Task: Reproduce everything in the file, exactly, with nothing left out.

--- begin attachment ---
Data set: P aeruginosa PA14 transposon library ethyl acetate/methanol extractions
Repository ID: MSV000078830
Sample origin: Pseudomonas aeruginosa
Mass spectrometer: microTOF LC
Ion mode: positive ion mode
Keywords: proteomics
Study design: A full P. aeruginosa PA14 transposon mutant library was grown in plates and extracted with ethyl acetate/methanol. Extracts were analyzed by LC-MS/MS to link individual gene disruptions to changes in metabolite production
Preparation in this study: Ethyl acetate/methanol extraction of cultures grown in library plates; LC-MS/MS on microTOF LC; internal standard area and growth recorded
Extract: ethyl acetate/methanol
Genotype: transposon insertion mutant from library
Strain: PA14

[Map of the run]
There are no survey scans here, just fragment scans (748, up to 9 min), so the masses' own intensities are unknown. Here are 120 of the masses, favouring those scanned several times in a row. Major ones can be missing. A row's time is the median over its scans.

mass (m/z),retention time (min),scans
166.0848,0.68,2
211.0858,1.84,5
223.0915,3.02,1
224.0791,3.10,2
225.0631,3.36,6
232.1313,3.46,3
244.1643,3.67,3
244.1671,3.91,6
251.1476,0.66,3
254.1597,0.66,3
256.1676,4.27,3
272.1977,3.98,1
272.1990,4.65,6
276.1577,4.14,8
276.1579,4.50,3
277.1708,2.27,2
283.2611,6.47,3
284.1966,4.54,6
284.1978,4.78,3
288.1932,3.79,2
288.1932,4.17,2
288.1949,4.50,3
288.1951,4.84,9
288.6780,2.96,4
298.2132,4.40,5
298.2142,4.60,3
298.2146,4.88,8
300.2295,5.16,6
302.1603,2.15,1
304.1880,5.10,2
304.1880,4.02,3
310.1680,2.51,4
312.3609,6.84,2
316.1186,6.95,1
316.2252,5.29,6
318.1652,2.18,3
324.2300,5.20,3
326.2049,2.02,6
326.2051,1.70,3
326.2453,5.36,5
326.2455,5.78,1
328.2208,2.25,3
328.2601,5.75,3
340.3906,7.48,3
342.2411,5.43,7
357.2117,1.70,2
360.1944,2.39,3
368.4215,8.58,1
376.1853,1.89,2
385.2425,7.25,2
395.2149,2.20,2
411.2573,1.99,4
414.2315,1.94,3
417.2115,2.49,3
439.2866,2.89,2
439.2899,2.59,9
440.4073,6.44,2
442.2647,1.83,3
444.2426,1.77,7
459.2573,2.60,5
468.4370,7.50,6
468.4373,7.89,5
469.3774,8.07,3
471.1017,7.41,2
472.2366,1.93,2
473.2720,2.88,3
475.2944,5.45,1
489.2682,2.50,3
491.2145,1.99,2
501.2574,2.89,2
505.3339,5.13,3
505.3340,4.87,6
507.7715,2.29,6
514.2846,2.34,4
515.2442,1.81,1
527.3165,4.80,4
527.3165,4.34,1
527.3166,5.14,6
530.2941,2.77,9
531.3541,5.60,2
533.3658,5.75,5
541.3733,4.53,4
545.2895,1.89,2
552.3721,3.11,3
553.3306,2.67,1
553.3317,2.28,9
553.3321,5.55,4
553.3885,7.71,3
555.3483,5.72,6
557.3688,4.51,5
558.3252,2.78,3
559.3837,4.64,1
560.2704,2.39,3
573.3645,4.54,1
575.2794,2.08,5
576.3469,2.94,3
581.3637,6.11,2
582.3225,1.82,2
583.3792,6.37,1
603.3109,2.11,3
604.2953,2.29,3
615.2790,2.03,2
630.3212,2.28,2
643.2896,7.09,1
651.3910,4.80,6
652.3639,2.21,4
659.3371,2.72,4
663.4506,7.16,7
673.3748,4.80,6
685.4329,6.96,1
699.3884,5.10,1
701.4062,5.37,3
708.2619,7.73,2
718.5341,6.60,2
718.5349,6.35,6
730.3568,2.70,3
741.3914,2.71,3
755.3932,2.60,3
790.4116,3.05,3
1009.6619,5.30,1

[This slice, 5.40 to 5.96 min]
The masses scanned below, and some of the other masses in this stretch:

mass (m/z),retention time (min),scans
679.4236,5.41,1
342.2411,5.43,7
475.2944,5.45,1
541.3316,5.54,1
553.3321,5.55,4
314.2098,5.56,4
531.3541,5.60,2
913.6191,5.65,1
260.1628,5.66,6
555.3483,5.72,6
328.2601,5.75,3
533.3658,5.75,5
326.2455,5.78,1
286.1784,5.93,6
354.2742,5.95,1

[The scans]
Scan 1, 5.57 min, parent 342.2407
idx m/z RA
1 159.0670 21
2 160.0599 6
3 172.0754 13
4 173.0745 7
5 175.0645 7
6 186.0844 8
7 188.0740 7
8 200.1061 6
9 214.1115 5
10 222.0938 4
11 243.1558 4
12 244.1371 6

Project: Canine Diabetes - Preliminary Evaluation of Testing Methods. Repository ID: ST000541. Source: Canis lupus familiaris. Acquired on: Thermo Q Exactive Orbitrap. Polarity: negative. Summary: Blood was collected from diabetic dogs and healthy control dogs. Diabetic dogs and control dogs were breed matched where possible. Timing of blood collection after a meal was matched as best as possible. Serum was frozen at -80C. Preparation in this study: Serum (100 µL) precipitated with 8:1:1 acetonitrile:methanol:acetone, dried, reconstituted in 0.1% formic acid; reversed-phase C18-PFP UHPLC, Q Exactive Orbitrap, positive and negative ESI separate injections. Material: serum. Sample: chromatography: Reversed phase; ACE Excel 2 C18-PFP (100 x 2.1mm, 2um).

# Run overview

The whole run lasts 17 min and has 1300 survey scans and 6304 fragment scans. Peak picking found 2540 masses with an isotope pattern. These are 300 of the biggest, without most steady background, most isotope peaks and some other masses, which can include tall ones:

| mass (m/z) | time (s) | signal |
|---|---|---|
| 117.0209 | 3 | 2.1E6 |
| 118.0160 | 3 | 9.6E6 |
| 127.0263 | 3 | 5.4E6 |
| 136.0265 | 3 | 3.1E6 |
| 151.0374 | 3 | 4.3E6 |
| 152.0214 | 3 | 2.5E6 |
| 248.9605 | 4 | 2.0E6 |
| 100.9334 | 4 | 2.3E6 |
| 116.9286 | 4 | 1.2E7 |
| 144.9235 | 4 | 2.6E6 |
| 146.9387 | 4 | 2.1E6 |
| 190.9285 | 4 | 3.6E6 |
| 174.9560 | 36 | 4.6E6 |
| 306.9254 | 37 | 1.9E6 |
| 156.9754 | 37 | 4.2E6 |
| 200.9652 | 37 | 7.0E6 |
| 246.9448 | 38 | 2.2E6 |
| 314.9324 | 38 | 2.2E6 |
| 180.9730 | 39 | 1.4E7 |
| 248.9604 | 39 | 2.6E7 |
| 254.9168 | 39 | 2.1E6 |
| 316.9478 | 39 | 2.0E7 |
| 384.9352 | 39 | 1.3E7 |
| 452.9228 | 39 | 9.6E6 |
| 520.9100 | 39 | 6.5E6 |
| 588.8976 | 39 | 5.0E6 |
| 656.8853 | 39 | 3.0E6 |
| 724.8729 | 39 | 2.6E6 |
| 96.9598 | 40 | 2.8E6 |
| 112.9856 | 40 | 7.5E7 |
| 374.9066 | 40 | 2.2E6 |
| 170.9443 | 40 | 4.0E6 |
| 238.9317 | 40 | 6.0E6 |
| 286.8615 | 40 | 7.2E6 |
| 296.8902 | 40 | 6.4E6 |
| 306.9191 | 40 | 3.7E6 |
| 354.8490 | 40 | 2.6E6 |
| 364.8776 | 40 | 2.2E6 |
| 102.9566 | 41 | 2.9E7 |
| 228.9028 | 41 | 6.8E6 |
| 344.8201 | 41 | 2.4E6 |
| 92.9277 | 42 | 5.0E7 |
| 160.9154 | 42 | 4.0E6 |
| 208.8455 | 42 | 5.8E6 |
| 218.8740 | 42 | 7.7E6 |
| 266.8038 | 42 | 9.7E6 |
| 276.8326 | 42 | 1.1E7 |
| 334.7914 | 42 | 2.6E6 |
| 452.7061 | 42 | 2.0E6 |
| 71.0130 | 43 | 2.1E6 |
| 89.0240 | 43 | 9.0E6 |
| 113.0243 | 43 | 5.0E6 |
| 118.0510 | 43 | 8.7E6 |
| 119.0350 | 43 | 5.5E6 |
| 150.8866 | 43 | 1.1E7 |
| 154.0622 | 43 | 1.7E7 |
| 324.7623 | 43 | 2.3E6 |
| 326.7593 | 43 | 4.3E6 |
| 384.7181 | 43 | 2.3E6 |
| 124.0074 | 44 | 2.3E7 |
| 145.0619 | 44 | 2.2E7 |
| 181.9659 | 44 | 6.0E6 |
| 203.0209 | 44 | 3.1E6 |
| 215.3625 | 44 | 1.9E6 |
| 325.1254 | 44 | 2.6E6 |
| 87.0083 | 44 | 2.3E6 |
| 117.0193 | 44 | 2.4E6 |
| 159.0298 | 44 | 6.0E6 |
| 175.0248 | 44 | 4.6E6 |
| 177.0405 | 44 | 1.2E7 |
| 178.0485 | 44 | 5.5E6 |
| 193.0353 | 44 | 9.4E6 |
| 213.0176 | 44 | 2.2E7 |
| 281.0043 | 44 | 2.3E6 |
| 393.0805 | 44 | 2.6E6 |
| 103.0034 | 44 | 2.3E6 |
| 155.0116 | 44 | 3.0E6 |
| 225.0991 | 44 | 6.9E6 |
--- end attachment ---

Data set: P aeruginosa PA14 transposon library ethyl acetate/methanol extractions
Repository ID: MSV000078830
Sample origin: Pseudomonas aeruginosa
Mass spectrometer: microTOF LC
Ion mode: positive ion mode
Keywords: proteomics
Study design: A full P. aeruginosa PA14 transposon mutant library was grown in plates and extracted with ethyl acetate/methanol. Extracts were analyzed by LC-MS/MS to link individual gene disruptions to changes in metabolite production
Preparation in this study: Ethyl acetate/methanol extraction of cultures grown in library plates; LC-MS/MS on microTOF LC; internal standard area and growth recorded
Extract: ethyl acetate/methanol
Genotype: transposon insertion mutant from library
Strain: PA14

[Map of the run]
There are no survey scans here, just fragment scans (748, up to 9 min), so the masses' own intensities are unknown. Here are 120 of the masses, favouring those scanned several times in a row. Major ones can be missing. A row's time is the median over its scans.

mass (m/z),retention time (min),scans
166.0848,0.68,2
211.0858,1.84,5
223.0915,3.02,1
224.0791,3.10,2
225.0631,3.36,6
232.1313,3.46,3
244.1643,3.67,3
244.1671,3.91,6
251.1476,0.66,3
254.1597,0.66,3
256.1676,4.27,3
272.1977,3.98,1
272.1990,4.65,6
276.1577,4.14,8
276.1579,4.50,3
277.1708,2.27,2
283.2611,6.47,3
284.1966,4.54,6
284.1978,4.78,3
288.1932,3.79,2
288.1932,4.17,2
288.1949,4.50,3
288.1951,4.84,9
288.6780,2.96,4
298.2132,4.40,5
298.2142,4.60,3
298.2146,4.88,8
300.2295,5.16,6
302.1603,2.15,1
304.1880,5.10,2
304.1880,4.02,3
310.1680,2.51,4
312.3609,6.84,2
316.1186,6.95,1
316.2252,5.29,6
318.1652,2.18,3
324.2300,5.20,3
326.2049,2.02,6
326.2051,1.70,3
326.2453,5.36,5
326.2455,5.78,1
328.2208,2.25,3
328.2601,5.75,3
340.3906,7.48,3
342.2411,5.43,7
357.2117,1.70,2
360.1944,2.39,3
368.4215,8.58,1
376.1853,1.89,2
385.2425,7.25,2
395.2149,2.20,2
411.2573,1.99,4
414.2315,1.94,3
417.2115,2.49,3
439.2866,2.89,2
439.2899,2.59,9
440.4073,6.44,2
442.2647,1.83,3
444.2426,1.77,7
459.2573,2.60,5
468.4370,7.50,6
468.4373,7.89,5
469.3774,8.07,3
471.1017,7.41,2
472.2366,1.93,2
473.2720,2.88,3
475.2944,5.45,1
489.2682,2.50,3
491.2145,1.99,2
501.2574,2.89,2
505.3339,5.13,3
505.3340,4.87,6
507.7715,2.29,6
514.2846,2.34,4
515.2442,1.81,1
527.3165,4.80,4
527.3165,4.34,1
527.3166,5.14,6
530.2941,2.77,9
531.3541,5.60,2
533.3658,5.75,5
541.3733,4.53,4
545.2895,1.89,2
552.3721,3.11,3
553.3306,2.67,1
553.3317,2.28,9
553.3321,5.55,4
553.3885,7.71,3
555.3483,5.72,6
557.3688,4.51,5
558.3252,2.78,3
559.3837,4.64,1
560.2704,2.39,3
573.3645,4.54,1
575.2794,2.08,5
576.3469,2.94,3
581.3637,6.11,2
582.3225,1.82,2
583.3792,6.37,1
603.3109,2.11,3
604.2953,2.29,3
615.2790,2.03,2
630.3212,2.28,2
643.2896,7.09,1
651.3910,4.80,6
652.3639,2.21,4
659.3371,2.72,4
663.4506,7.16,7
673.3748,4.80,6
685.4329,6.96,1
699.3884,5.10,1
701.4062,5.37,3
708.2619,7.73,2
718.5341,6.60,2
718.5349,6.35,6
730.3568,2.70,3
741.3914,2.71,3
755.3932,2.60,3
790.4116,3.05,3
1009.6619,5.30,1

[This slice, 5.40 to 5.96 min]
The masses scanned below, and some of the other masses in this stretch:

mass (m/z),retention time (min),scans
679.4236,5.41,1
342.2411,5.43,7
475.2944,5.45,1
541.3316,5.54,1
553.3321,5.55,4
314.2098,5.56,4
531.3541,5.60,2
913.6191,5.65,1
260.1628,5.66,6
555.3483,5.72,6
328.2601,5.75,3
533.3658,5.75,5
326.2455,5.78,1
286.1784,5.93,6
354.2742,5.95,1

[The scans]
Scan 1, 5.57 min, parent 342.2407
idx m/z RA
1 159.0670 21
2 160.0599 6
3 172.0754 13
4 173.0745 7
5 175.0645 7
6 186.0844 8
7 188.0740 7
8 200.1061 6
9 214.1115 5
10 222.0938 4
11 243.1558 4
12 244.1371 6

Project: Canine Diabetes - Preliminary Evaluation of Testing Methods. Repository ID: ST000541. Source: Canis lupus familiaris. Acquired on: Thermo Q Exactive Orbitrap. Polarity: negative. Summary: Blood was collected from diabetic dogs and healthy control dogs. Diabetic dogs and control dogs were breed matched where possible. Timing of blood collection after a meal was matched as best as possible. Serum was frozen at -80C. Preparation in this study: Serum (100 µL) precipitated with 8:1:1 acetonitrile:methanol:acetone, dried, reconstituted in 0.1% formic acid; reversed-phase C18-PFP UHPLC, Q Exactive Orbitrap, positive and negative ESI separate injections. Material: serum. Sample: chromatography: Reversed phase; ACE Excel 2 C18-PFP (100 x 2.1mm, 2um).

# Run overview

The whole run lasts 17 min and has 1300 survey scans and 6304 fragment scans. Peak picking found 2540 masses with an isotope pattern. These are 300 of the biggest, without most steady background, most isotope peaks and some other masses, which can include tall ones:

| mass (m/z) | time (s) | signal |
|---|---|---|
| 117.0209 | 3 | 2.1E6 |
| 118.0160 | 3 | 9.6E6 |
| 127.0263 | 3 | 5.4E6 |
| 136.0265 | 3 | 3.1E6 |
| 151.0374 | 3 | 4.3E6 |
| 152.0214 | 3 | 2.5E6 |
| 248.9605 | 4 | 2.0E6 |
| 100.9334 | 4 | 2.3E6 |
| 116.9286 | 4 | 1.2E7 |
| 144.9235 | 4 | 2.6E6 |
| 146.9387 | 4 | 2.1E6 |
| 190.9285 | 4 | 3.6E6 |
| 174.9560 | 36 | 4.6E6 |
| 306.9254 | 37 | 1.9E6 |
| 156.9754 | 37 | 4.2E6 |
| 200.9652 | 37 | 7.0E6 |
| 246.9448 | 38 | 2.2E6 |
| 314.9324 | 38 | 2.2E6 |
| 180.9730 | 39 | 1.4E7 |
| 248.9604 | 39 | 2.6E7 |
| 254.9168 | 39 | 2.1E6 |
| 316.9478 | 39 | 2.0E7 |
| 384.9352 | 39 | 1.3E7 |
| 452.9228 | 39 | 9.6E6 |
| 520.9100 | 39 | 6.5E6 |
| 588.8976 | 39 | 5.0E6 |
| 656.8853 | 39 | 3.0E6 |
| 724.8729 | 39 | 2.6E6 |
| 96.9598 | 40 | 2.8E6 |
| 112.9856 | 40 | 7.5E7 |
| 374.9066 | 40 | 2.2E6 |
| 170.9443 | 40 | 4.0E6 |
| 238.9317 | 40 | 6.0E6 |
| 286.8615 | 40 | 7.2E6 |
| 296.8902 | 40 | 6.4E6 |
| 306.9191 | 40 | 3.7E6 |
| 354.8490 | 40 | 2.6E6 |
| 364.8776 | 40 | 2.2E6 |
| 102.9566 | 41 | 2.9E7 |
| 228.9028 | 41 | 6.8E6 |
| 344.8201 | 41 | 2.4E6 |
| 92.9277 | 42 | 5.0E7 |
| 160.9154 | 42 | 4.0E6 |
| 208.8455 | 42 | 5.8E6 |
| 218.8740 | 42 | 7.7E6 |
| 266.8038 | 42 | 9.7E6 |
| 276.8326 | 42 | 1.1E7 |
| 334.7914 | 42 | 2.6E6 |
| 452.7061 | 42 | 2.0E6 |
| 71.0130 | 43 | 2.1E6 |
| 89.0240 | 43 | 9.0E6 |
| 113.0243 | 43 | 5.0E6 |
| 118.0510 | 43 | 8.7E6 |
| 119.0350 | 43 | 5.5E6 |
| 150.8866 | 43 | 1.1E7 |
| 154.0622 | 43 | 1.7E7 |
| 324.7623 | 43 | 2.3E6 |
| 326.7593 | 43 | 4.3E6 |
| 384.7181 | 43 | 2.3E6 |
| 124.0074 | 44 | 2.3E7 |
| 145.0619 | 44 | 2.2E7 |
| 181.9659 | 44 | 6.0E6 |
| 203.0209 | 44 | 3.1E6 |
| 215.3625 | 44 | 1.9E6 |
| 325.1254 | 44 | 2.6E6 |
| 87.0083 | 44 | 2.3E6 |
| 117.0193 | 44 | 2.4E6 |
| 159.0298 | 44 | 6.0E6 |
| 175.0248 | 44 | 4.6E6 |
| 177.0405 | 44 | 1.2E7 |
| 178.0485 | 44 | 5.5E6 |
| 193.0353 | 44 | 9.4E6 |
| 213.0176 | 44 | 2.2E7 |
| 281.0043 | 44 | 2.3E6 |
| 393.0805 | 44 | 2.6E6 |
| 103.0034 | 44 | 2.3E6 |
| 155.0116 | 44 | 3.0E6 |
| 225.0991 | 44 | 6.9E6 |